Robust controllers are well known for their immunity to disturbances, and have been widely used in underwater vehicles [5, 11, 16]. Robust terms were often employed to handle the approximation errors of neural networks, external disturbances, and estimation errors of adaptive controllers. However, the upper bounds of the signals were necessary to most existing works, which is difficult to implement in actualsystems.
Additionally, from a practical perspective, saturation and dead-zones of the actuators often exist, which will affect the performance of the DP system [19, 23]. This type of vehicle often uses thrusters as actuators, and thrusters have certain inherent nonlinear characteristics such as saturation and dead-zones. However, many control strategies ignored the saturation and dead-zones, due to their different control objectives. As to the DP system under investigation, the speed of the underwater vehicle of the system usually works at low or zero speeds. Also, the existence of the pre-filter will not cause large changes in the error vector, so that the controller outputs will barely reach saturation. Therefore, in this paper, only the effect of the dead-zone will be taken into account.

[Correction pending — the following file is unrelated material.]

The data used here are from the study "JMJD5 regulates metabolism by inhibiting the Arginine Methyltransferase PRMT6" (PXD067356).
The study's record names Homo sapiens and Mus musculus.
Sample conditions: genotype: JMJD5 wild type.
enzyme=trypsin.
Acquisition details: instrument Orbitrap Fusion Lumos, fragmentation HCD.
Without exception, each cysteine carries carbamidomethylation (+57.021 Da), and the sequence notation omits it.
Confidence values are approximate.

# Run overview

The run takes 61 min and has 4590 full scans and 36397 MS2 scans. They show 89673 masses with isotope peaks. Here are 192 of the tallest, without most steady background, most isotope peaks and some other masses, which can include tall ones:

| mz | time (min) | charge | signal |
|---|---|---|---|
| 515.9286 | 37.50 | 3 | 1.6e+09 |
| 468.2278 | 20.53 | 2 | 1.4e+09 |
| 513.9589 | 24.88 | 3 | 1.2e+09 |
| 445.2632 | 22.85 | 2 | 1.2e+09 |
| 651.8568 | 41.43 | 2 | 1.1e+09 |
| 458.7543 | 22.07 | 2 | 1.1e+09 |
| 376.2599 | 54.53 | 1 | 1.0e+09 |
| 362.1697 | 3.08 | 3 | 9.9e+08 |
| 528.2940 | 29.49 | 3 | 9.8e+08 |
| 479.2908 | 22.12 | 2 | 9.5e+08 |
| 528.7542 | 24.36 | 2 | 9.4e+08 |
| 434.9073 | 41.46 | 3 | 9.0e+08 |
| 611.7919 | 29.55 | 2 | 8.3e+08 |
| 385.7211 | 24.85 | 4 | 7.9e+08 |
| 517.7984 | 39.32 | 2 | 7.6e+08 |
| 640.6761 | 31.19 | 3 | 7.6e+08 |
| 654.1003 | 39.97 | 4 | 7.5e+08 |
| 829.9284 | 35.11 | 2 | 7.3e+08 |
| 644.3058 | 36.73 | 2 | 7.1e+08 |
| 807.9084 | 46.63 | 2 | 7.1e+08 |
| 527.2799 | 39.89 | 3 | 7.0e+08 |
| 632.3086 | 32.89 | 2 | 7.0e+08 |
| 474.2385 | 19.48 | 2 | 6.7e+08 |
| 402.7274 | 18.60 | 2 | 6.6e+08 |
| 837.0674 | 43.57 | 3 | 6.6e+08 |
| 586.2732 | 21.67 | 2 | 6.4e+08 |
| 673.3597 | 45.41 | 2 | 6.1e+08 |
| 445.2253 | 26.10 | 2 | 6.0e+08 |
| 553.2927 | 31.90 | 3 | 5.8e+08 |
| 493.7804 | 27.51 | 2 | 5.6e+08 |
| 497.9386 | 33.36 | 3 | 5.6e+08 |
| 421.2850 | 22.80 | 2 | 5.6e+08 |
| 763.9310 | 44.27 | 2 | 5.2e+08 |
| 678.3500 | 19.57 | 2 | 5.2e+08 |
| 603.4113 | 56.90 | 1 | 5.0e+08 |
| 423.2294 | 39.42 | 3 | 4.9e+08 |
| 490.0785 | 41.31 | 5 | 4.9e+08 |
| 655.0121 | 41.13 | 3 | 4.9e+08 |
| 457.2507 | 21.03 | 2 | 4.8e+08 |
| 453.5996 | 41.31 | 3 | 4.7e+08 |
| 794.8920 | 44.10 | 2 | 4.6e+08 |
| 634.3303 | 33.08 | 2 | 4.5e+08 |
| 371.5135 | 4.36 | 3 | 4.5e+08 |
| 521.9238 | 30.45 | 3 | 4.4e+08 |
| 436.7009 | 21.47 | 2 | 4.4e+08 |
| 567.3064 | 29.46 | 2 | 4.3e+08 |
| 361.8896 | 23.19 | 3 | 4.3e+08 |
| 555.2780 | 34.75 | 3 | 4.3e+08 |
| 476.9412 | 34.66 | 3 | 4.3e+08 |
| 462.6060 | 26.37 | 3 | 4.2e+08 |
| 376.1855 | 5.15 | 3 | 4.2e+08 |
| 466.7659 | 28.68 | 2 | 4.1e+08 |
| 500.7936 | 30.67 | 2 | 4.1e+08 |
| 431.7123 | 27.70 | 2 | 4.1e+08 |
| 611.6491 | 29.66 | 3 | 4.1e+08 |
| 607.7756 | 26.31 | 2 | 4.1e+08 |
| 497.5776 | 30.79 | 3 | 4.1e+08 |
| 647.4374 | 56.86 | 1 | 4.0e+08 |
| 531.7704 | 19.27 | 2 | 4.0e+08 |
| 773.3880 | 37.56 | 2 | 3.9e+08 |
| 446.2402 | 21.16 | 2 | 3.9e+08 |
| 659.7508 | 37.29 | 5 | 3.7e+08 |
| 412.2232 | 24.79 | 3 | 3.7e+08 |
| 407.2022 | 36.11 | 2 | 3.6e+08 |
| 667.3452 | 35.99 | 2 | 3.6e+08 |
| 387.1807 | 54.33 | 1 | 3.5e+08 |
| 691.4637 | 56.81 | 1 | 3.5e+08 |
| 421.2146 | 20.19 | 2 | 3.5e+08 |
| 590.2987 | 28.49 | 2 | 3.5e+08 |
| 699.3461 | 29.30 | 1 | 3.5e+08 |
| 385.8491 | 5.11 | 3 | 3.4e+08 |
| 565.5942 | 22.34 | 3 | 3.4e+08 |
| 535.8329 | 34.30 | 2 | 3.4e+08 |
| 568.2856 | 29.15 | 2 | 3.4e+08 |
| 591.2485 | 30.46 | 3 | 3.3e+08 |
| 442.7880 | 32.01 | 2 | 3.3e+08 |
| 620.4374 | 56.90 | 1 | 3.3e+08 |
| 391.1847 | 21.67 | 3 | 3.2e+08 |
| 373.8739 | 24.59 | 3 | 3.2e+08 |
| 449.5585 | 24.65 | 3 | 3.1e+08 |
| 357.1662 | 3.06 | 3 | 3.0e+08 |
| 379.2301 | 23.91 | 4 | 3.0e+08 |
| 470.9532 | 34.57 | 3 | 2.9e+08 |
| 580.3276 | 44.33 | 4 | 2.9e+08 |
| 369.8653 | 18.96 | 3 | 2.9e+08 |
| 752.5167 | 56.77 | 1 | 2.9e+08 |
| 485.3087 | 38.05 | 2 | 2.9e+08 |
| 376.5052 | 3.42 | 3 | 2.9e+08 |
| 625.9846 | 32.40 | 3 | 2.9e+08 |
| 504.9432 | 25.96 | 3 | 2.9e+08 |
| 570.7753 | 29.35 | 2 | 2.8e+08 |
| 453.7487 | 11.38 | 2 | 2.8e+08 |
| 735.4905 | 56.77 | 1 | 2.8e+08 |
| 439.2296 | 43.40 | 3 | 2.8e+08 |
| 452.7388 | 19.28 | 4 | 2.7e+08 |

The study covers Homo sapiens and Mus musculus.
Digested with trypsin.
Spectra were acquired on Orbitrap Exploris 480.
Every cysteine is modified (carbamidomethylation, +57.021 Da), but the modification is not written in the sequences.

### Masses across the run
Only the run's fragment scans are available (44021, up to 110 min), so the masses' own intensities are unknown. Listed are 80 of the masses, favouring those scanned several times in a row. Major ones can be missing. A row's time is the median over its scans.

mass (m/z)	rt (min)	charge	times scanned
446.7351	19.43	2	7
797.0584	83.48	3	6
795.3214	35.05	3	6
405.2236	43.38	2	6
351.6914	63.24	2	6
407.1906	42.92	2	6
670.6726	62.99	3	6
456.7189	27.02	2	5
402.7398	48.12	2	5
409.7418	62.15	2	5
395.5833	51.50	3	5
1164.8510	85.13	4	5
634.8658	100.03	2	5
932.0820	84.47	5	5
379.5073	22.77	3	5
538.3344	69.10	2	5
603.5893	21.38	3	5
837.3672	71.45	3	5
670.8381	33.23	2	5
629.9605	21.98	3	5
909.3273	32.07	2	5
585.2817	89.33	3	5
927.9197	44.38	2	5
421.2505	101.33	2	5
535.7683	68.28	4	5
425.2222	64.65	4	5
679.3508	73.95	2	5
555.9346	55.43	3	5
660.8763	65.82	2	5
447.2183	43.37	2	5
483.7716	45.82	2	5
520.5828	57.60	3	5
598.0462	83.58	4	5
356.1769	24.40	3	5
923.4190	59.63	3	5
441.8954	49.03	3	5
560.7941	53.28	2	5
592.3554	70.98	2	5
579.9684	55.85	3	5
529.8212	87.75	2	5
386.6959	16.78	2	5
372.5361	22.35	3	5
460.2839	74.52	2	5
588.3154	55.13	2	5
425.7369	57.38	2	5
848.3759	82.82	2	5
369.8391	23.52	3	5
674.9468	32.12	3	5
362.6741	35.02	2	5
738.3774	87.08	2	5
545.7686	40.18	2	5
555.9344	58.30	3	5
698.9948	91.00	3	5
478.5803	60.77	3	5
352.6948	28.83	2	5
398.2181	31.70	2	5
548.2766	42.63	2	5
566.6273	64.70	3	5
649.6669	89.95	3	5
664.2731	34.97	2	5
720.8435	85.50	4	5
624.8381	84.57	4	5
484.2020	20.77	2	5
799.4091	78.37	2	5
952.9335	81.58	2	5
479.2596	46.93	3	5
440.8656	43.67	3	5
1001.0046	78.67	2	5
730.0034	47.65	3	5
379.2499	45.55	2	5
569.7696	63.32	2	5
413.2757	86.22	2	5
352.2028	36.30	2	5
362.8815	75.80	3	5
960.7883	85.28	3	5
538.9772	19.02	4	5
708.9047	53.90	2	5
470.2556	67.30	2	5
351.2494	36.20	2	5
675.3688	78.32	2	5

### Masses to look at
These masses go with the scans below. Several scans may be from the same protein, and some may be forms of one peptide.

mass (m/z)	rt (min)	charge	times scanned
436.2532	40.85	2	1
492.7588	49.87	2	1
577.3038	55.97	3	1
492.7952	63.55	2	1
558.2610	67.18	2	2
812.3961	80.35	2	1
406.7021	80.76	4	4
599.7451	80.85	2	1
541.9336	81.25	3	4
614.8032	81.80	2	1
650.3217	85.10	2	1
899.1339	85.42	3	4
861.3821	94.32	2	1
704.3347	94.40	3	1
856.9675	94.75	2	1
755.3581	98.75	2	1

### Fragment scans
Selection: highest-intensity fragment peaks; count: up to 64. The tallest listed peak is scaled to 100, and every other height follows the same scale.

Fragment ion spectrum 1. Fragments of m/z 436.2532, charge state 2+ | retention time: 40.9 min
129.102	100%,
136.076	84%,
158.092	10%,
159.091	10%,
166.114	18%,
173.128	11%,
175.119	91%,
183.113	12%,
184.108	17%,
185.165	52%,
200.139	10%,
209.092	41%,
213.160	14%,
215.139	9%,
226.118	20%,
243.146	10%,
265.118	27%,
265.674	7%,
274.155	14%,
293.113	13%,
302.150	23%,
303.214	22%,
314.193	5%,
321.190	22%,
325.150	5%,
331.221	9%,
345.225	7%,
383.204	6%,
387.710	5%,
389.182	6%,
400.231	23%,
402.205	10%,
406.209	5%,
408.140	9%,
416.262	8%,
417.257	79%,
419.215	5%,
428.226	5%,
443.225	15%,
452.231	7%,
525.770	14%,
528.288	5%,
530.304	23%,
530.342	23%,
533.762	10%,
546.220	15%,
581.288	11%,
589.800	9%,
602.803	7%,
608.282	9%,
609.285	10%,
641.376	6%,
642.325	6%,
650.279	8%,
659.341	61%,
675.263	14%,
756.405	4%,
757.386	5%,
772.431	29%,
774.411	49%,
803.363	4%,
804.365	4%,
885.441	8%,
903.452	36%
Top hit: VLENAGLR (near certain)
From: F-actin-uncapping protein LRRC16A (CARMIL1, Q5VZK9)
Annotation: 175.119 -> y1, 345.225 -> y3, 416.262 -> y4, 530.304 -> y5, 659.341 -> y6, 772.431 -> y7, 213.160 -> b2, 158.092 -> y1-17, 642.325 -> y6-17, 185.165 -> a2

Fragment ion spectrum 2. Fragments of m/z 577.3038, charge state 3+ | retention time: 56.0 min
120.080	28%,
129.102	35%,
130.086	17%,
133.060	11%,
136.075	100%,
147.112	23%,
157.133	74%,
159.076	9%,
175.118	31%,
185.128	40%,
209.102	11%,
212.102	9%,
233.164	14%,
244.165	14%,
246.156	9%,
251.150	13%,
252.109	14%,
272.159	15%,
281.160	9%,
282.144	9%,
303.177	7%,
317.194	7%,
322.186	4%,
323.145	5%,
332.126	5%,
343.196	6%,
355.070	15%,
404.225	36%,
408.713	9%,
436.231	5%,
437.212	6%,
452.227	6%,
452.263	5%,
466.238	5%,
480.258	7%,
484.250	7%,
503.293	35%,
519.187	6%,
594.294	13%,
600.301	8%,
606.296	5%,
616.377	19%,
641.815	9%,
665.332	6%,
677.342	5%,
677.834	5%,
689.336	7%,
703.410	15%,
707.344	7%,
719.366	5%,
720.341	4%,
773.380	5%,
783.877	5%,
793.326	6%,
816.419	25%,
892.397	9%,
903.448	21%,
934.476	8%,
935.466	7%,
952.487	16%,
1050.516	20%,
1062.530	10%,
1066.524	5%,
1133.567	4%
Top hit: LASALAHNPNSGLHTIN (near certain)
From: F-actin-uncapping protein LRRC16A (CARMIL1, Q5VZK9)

In current studies, the most common problems in the existing methods of underwater vehicles are as follows: a) AUV controllers are typically designed according to 3-DOF motion. Six-DOF control is more complicated and presents additional challenges; b) The derivation of the transform matrix is used in many controllers, which is very complex, and the derivation is difficult to obtain for the 6-DOF system; c) In some research, robust terms are used to suppress or offset the effect of jamming, and the upper limits of the disturbances are customarily necessary; d) Most controllers can ensure that the tracking error converges to a neighborhood of zero, which cannot satisfy the precision demands; e) The dead-zone of the actuator was not taken into account in many DP systems.